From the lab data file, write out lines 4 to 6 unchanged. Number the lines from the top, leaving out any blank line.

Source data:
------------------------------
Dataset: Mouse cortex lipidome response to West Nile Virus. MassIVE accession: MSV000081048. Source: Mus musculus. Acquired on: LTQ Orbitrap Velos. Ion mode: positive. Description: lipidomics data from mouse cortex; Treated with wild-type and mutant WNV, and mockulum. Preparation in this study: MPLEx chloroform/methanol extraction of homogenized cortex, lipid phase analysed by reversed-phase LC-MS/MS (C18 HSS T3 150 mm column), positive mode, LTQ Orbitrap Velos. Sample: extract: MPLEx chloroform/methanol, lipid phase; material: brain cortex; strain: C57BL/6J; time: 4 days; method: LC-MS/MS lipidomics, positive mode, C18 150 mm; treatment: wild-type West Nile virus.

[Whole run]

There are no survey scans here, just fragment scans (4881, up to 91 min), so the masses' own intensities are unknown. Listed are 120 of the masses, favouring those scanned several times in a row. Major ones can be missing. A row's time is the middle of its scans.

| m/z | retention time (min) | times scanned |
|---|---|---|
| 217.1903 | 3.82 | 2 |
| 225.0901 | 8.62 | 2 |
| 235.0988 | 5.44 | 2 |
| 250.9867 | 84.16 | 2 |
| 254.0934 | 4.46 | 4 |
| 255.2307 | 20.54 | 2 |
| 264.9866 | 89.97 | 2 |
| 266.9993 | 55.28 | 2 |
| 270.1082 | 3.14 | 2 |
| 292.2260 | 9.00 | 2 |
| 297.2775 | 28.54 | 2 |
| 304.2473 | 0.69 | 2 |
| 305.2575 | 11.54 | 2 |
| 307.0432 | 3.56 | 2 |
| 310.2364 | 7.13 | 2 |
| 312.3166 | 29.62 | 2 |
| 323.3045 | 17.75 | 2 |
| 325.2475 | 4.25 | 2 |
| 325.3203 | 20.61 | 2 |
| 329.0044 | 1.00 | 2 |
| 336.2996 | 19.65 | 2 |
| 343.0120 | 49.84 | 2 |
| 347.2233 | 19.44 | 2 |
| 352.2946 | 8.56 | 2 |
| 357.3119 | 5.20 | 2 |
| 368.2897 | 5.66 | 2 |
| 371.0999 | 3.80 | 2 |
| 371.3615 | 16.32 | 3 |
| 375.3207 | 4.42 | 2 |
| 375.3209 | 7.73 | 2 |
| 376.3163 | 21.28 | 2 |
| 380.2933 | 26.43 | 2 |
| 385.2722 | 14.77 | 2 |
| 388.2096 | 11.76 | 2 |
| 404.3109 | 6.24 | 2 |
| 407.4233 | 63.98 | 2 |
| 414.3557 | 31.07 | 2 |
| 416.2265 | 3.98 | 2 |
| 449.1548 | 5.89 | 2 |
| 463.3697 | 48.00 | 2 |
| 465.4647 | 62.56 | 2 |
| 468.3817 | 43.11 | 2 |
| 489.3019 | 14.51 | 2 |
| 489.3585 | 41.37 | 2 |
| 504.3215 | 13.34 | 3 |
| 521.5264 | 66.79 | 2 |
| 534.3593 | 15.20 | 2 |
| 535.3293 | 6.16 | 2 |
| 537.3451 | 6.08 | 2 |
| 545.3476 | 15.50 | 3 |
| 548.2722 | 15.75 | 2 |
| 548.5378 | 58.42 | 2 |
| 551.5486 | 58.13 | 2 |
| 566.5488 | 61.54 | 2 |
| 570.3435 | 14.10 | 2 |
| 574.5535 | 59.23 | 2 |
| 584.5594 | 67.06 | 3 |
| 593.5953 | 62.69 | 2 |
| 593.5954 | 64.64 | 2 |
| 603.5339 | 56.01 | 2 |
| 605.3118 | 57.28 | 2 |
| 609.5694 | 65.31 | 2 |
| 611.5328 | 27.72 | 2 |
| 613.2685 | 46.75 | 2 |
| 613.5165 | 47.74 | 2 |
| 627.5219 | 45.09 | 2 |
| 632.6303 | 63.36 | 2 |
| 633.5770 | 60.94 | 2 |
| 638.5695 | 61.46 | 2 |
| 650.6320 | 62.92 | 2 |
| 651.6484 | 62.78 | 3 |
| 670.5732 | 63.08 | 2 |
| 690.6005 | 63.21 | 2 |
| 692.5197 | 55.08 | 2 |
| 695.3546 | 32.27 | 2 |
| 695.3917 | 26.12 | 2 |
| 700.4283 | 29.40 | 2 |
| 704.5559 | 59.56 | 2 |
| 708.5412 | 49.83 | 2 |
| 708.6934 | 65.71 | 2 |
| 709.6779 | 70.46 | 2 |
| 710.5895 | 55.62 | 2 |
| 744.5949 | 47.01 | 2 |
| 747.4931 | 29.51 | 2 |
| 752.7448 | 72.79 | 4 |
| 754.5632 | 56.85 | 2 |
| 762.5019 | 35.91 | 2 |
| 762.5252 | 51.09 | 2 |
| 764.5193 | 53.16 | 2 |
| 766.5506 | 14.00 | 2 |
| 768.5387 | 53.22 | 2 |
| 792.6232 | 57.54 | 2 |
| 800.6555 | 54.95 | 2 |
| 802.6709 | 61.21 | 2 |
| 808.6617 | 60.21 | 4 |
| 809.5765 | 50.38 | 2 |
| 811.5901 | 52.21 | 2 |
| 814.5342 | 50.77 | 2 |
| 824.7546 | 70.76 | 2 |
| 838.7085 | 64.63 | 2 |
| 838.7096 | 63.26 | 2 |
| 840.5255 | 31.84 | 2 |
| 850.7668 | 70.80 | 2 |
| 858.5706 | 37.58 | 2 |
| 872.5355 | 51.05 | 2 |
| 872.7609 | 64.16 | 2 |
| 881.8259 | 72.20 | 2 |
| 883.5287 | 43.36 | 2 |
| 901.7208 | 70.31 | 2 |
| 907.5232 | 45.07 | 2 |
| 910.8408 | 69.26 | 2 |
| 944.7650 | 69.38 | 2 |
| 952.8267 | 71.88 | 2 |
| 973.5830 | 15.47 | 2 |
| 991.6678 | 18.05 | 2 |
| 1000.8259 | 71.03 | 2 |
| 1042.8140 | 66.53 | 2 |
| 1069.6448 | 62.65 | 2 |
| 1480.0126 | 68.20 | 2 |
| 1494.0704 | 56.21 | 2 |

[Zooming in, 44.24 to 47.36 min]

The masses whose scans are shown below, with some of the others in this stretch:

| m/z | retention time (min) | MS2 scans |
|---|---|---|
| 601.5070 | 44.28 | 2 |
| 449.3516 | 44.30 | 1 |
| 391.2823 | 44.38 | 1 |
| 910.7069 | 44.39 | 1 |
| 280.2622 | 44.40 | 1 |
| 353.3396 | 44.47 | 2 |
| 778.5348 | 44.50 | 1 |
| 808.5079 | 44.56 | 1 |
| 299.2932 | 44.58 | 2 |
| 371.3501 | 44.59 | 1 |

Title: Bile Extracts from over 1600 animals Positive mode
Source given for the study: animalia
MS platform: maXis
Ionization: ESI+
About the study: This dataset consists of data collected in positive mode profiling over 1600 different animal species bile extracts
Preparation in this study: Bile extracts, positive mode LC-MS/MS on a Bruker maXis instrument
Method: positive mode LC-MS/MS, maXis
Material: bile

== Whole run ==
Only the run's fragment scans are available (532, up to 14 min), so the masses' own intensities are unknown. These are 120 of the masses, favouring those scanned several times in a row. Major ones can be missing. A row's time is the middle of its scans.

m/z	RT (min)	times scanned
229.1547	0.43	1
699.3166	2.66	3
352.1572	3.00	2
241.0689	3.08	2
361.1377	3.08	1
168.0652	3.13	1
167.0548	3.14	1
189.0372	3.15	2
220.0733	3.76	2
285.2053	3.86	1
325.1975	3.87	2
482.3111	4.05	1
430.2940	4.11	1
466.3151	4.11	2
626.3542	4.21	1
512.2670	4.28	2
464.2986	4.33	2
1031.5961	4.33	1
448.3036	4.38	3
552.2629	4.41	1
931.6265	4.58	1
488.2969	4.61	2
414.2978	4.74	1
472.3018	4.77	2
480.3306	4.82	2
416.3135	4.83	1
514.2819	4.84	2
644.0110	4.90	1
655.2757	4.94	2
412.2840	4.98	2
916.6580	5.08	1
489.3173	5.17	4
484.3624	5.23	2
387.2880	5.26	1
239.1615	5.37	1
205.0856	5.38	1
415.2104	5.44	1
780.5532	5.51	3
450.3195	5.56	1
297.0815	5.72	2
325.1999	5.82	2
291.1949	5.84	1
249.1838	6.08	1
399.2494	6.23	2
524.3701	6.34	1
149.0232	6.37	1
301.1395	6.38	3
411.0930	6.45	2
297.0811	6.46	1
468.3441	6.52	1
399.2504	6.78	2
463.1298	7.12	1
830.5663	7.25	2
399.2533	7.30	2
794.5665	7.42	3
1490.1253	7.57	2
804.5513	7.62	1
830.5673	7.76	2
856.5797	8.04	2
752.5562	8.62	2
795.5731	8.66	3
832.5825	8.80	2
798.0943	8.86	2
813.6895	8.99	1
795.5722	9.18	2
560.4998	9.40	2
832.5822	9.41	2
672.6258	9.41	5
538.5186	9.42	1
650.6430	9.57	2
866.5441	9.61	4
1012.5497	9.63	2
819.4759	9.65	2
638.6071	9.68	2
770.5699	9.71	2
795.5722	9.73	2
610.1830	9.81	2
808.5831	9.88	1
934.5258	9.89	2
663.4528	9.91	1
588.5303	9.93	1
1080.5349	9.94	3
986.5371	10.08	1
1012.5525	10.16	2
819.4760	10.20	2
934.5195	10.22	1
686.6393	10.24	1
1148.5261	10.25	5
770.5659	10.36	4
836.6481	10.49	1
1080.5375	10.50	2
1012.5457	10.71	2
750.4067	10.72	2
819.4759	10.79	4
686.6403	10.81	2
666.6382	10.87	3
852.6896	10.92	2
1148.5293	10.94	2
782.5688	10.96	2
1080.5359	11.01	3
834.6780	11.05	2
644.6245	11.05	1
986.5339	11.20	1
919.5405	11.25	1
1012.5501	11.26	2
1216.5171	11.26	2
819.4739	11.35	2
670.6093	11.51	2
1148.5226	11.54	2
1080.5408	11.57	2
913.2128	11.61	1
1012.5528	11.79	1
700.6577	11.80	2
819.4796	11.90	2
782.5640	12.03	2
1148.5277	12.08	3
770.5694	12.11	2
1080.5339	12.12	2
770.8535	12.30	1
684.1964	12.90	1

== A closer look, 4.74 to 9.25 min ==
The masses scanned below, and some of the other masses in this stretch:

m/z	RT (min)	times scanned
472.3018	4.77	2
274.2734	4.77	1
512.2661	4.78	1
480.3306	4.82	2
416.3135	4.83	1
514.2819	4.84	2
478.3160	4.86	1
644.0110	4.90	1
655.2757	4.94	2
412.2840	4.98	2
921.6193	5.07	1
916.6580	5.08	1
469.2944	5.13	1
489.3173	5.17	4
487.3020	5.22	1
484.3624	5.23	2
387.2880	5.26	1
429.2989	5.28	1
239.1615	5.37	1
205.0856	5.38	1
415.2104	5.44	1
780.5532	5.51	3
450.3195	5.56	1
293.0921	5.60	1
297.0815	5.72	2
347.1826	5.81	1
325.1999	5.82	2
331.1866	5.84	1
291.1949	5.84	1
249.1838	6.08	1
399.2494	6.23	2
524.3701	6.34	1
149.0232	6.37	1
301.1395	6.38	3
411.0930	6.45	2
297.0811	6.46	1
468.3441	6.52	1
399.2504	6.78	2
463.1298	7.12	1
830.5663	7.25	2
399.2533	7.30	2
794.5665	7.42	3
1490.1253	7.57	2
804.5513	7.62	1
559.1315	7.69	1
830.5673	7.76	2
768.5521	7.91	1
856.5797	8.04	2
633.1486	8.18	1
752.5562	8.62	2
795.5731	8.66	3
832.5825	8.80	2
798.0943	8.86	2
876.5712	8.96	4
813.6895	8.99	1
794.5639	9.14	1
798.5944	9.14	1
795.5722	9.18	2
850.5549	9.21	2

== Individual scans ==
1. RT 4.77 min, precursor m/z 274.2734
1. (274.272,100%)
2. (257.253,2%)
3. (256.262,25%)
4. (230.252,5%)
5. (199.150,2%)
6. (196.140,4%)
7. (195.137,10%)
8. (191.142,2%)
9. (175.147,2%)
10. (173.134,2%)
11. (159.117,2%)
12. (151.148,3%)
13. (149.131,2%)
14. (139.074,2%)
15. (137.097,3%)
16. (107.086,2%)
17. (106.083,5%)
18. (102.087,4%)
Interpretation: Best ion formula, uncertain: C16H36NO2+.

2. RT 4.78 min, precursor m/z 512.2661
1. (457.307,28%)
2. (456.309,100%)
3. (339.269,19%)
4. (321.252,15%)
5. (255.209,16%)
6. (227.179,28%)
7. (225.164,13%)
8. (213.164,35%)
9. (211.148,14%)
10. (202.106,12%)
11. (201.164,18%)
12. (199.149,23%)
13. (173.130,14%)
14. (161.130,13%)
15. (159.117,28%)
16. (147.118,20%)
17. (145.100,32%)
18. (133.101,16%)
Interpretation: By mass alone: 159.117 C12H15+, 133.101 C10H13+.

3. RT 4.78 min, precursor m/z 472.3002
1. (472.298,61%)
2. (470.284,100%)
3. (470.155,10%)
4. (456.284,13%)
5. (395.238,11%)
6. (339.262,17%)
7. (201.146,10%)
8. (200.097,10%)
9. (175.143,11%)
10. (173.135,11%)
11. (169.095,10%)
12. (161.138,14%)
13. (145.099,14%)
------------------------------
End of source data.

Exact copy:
| m/z | retention time (min) | times scanned |
|---|---|---|
| 217.1903 | 3.82 | 2 |